STAGE 2 ÖSTERÅKER
Being the shortest stage of the race yet one of the most challenging with many long swims and short runs covering about 20 islands, 22 km run and 10 km swim.
It was still early in the race but there was a bit of a chill in the air and the cold definitely becoming a factor in the team’s progress. The first challenge here was a stretch with many long swims and small islands where it proved hard to get warm during the runs.
It was here where we would experience the first rivalry between the teams, Team 8 Australia closely followed by Team 2 Sweden. Some thought it was a bit too tight, others thought it was a tactical choice and you could really sense the real competition and even irritation in the air. These two teams and their rivalry would follow for much of the race.
STAGE 3 VÄRMDÖ
The longest Stage of the race, with very challenging terrain and swims in the outermost part of the archipelago covering approximately 60 islands, 65 km run and 16 km swim.
Soon came the night with pitch-black darkness, the absolute most difficult terrain and very advanced orienteering which inevitably slows down the speed considerably and where race positions can easily and quickly change. Team 4 Sweden/Australia had a lead of almost 40 minutes but chose a safer and longer route to Check Point 7, while Team 8 Australia, with Team 2 Sweden in tow, pushed straight on and completely crushed the terrain. Now the top teams were gathered, and at the same time we had an even fight for fourth place between Team 1 USA, Team 3 USA and Team 5 South America. The race was more alive than ever.
Stage Värmdö is incredibly long which witnessed many transitions of light and temperatures. A period of the race where the teams passed both 24 and 36 hours and where lack of sleep, exhaustion and cold really started taking their toll. In the final part of the stage the teams spent a long time in the outer, most exposed part of the archipelago, becoming increasingly chilled when arriving at Check Point 9 and the transition to Stage Haninge. The course continued with a couple of long and challenging swims before getting to longer runs, a challenge that proved too difficult for two of the teams. Team 1 USA were considerably frozen and chose to throw in the towel, while Team 7 USA unfortunately did not make the Cut Off time in order to keep competing.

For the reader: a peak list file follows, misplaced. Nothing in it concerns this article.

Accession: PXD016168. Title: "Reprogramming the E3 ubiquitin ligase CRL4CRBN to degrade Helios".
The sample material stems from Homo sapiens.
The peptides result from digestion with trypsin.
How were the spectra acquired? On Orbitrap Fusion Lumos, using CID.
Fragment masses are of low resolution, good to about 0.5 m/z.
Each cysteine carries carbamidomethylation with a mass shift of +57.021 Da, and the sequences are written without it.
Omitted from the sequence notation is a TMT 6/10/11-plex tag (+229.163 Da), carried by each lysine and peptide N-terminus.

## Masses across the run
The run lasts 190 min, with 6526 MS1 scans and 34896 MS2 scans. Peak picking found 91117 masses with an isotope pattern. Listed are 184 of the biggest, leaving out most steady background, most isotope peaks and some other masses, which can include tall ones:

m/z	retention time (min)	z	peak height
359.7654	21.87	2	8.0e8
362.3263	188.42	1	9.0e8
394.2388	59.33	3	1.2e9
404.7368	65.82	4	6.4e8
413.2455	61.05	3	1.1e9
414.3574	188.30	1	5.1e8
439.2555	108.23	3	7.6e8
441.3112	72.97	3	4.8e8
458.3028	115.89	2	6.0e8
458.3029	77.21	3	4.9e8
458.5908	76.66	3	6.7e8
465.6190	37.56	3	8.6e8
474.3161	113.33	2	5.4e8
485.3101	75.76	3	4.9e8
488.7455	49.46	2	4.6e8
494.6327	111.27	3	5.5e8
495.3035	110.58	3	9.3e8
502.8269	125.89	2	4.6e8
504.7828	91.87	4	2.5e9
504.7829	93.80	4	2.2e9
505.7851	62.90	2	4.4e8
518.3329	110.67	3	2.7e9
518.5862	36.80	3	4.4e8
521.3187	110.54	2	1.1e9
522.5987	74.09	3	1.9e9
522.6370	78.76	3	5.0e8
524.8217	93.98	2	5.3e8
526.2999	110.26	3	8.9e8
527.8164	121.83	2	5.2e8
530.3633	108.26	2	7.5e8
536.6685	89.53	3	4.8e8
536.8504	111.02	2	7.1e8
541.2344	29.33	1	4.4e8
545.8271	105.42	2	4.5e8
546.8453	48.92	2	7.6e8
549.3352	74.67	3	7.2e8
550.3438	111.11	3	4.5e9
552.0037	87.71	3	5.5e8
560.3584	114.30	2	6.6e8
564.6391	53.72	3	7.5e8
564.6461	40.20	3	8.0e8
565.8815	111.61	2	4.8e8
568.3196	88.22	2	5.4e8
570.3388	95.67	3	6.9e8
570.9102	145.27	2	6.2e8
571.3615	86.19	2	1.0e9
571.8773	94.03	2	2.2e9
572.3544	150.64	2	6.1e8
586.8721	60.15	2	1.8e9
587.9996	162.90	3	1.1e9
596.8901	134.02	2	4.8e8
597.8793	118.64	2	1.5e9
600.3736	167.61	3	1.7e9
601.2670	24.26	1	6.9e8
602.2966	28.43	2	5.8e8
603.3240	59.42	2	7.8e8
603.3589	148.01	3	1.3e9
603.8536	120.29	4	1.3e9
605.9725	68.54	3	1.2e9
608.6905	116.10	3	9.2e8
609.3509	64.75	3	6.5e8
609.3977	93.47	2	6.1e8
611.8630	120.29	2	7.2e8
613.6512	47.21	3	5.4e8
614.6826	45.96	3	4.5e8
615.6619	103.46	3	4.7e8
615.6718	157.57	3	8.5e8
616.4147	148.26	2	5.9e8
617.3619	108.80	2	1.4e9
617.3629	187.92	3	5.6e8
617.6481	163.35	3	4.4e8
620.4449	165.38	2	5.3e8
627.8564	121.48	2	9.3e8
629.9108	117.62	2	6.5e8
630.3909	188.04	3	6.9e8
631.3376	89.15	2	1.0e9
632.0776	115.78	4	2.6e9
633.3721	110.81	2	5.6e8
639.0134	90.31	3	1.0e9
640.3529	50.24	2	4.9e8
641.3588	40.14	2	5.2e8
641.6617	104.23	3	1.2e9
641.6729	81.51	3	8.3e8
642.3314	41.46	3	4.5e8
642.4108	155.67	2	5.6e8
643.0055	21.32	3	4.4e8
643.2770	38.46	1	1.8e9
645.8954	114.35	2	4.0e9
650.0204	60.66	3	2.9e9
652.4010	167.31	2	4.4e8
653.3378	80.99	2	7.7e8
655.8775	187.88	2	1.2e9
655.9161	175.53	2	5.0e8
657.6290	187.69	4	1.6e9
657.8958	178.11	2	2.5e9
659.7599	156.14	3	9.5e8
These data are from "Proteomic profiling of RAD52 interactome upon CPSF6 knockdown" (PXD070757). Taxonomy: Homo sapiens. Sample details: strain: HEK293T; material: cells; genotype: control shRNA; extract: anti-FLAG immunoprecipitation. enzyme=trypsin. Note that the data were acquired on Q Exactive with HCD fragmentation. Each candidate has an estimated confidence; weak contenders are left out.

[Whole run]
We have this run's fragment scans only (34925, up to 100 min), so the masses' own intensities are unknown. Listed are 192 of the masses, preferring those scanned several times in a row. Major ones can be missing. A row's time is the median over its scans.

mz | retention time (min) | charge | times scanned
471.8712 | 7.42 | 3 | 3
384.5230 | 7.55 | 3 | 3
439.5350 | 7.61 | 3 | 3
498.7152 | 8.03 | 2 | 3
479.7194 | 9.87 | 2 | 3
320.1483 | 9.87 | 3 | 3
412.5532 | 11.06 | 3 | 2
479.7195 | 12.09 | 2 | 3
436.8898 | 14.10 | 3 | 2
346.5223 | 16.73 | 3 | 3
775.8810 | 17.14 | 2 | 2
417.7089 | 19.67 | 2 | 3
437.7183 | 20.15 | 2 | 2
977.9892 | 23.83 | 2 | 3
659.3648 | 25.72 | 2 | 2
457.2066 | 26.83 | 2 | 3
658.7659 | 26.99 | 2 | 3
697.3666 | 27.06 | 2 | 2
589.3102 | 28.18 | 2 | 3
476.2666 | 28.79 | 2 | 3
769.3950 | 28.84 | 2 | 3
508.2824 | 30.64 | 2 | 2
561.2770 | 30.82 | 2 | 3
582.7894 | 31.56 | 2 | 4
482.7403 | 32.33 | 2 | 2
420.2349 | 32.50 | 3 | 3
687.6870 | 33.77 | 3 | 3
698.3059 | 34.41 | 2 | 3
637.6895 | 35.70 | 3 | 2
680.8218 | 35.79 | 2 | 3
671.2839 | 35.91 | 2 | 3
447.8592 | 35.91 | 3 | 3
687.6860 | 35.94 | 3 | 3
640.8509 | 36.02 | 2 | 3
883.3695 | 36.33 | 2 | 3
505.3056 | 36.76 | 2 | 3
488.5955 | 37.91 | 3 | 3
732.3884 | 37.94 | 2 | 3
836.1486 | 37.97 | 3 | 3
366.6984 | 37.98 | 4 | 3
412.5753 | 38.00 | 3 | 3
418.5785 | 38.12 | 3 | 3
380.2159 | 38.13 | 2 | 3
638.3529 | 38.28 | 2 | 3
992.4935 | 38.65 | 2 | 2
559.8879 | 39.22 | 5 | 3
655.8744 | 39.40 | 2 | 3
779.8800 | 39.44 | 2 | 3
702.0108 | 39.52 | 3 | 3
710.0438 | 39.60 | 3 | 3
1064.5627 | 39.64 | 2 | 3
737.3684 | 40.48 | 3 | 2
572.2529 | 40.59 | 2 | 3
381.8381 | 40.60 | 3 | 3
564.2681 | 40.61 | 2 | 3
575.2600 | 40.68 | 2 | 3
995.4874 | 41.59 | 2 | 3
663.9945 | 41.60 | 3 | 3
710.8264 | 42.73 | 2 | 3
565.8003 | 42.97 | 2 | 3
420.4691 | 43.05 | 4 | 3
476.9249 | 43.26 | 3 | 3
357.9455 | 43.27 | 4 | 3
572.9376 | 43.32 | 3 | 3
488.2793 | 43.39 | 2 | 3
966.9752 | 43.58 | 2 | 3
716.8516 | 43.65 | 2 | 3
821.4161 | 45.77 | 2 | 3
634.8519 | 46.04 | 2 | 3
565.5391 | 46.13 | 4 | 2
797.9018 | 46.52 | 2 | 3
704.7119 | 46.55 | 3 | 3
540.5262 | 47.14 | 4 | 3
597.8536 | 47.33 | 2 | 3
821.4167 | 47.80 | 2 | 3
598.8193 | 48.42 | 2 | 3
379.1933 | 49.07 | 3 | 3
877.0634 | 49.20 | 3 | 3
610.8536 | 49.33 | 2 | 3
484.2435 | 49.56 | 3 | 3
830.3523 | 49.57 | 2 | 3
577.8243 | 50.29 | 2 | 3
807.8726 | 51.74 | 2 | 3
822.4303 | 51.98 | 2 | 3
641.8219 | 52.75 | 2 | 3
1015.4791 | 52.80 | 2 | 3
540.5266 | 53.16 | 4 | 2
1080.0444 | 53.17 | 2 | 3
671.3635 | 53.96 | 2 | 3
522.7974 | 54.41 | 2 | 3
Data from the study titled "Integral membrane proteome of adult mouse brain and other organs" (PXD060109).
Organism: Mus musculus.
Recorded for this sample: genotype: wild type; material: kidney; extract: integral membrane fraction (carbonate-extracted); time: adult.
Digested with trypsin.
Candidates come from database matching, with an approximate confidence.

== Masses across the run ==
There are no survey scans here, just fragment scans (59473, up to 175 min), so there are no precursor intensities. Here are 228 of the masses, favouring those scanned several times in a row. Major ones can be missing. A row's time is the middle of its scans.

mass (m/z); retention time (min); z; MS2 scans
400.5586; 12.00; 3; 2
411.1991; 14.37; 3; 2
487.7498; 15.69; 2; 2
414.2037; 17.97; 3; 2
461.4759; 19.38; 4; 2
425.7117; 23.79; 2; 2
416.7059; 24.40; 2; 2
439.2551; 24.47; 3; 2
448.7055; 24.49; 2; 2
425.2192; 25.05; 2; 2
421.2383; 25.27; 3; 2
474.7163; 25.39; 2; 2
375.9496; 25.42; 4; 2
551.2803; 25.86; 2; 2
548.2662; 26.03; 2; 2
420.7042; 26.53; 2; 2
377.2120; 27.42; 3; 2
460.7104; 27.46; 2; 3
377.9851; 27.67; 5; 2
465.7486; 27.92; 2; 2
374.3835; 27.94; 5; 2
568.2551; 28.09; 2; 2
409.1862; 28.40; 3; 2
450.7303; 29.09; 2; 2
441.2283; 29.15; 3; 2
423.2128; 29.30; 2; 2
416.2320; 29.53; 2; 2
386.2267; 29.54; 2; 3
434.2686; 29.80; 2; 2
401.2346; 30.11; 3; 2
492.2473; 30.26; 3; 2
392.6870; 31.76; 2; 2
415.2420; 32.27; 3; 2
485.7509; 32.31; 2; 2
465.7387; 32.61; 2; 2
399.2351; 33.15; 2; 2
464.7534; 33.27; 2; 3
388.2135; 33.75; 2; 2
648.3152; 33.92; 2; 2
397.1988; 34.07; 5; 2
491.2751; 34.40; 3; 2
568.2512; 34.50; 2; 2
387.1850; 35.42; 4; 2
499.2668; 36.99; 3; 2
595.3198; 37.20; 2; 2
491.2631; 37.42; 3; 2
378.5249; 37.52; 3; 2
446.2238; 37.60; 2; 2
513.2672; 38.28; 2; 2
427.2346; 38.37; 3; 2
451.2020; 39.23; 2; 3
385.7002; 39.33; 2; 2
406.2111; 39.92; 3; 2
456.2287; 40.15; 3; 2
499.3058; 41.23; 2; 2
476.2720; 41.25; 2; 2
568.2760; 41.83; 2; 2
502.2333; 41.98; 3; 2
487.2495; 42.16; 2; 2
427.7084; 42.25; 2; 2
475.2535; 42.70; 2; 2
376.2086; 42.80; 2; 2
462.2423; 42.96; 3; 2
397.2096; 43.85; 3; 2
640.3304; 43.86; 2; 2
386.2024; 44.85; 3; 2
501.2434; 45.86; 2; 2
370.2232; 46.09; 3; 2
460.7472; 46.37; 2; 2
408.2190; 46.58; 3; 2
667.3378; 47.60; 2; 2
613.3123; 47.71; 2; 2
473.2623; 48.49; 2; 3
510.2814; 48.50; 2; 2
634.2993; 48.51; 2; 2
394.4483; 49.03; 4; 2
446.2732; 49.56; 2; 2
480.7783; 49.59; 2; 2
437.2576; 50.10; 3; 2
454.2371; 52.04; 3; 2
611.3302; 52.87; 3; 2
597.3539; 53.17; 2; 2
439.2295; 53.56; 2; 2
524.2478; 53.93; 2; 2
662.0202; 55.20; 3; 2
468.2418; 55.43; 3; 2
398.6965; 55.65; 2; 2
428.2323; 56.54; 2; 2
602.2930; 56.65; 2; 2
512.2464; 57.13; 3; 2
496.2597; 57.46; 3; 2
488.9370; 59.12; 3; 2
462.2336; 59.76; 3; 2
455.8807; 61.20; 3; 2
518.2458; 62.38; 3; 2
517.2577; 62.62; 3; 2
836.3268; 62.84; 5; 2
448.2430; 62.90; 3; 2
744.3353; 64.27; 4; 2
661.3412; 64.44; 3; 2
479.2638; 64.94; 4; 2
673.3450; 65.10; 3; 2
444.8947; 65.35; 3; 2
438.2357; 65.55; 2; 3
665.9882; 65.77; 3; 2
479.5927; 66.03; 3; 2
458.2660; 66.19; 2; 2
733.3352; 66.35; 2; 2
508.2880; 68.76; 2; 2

STAGE 4 HANINGE
A Stage that begins with a challenging swim and later offers a lot of running covering approximately 30 islands, 45 km of running and 8 km of swimming.
Team 4 Sweden/Australia had once again taken the lead, and Team 8 Australia had pulled away from Team 2 Sweden in the lead. Further behind Team 3 USA and Team 5 South America fought for fourth place and not least to reach Check Point 12 in time to make the Cut Off before the last stretch to Landsort.
At this time, it also became clear that the fight for positions more and more shifted into managing the challenge. It was about survival and being able to finish the race.
Team 2 Sweden dropped to second place but fought on a much slower pace, Team 3 USA had long considerations about continuing and finally decided to finish at Check Point 11, and Team 5 South America fought against the clock but unfortunately did not make it to the Cut Off at Check Point 12. There were now only 3 teams left in the race.
STAGE 5 NYNÄSHAMN
The final stage starts with a 6.5 km swim across the open sea and the infamous “Danziger Gatt”, and on to cover approximately 15 islands, 22 km run and 9 km swim.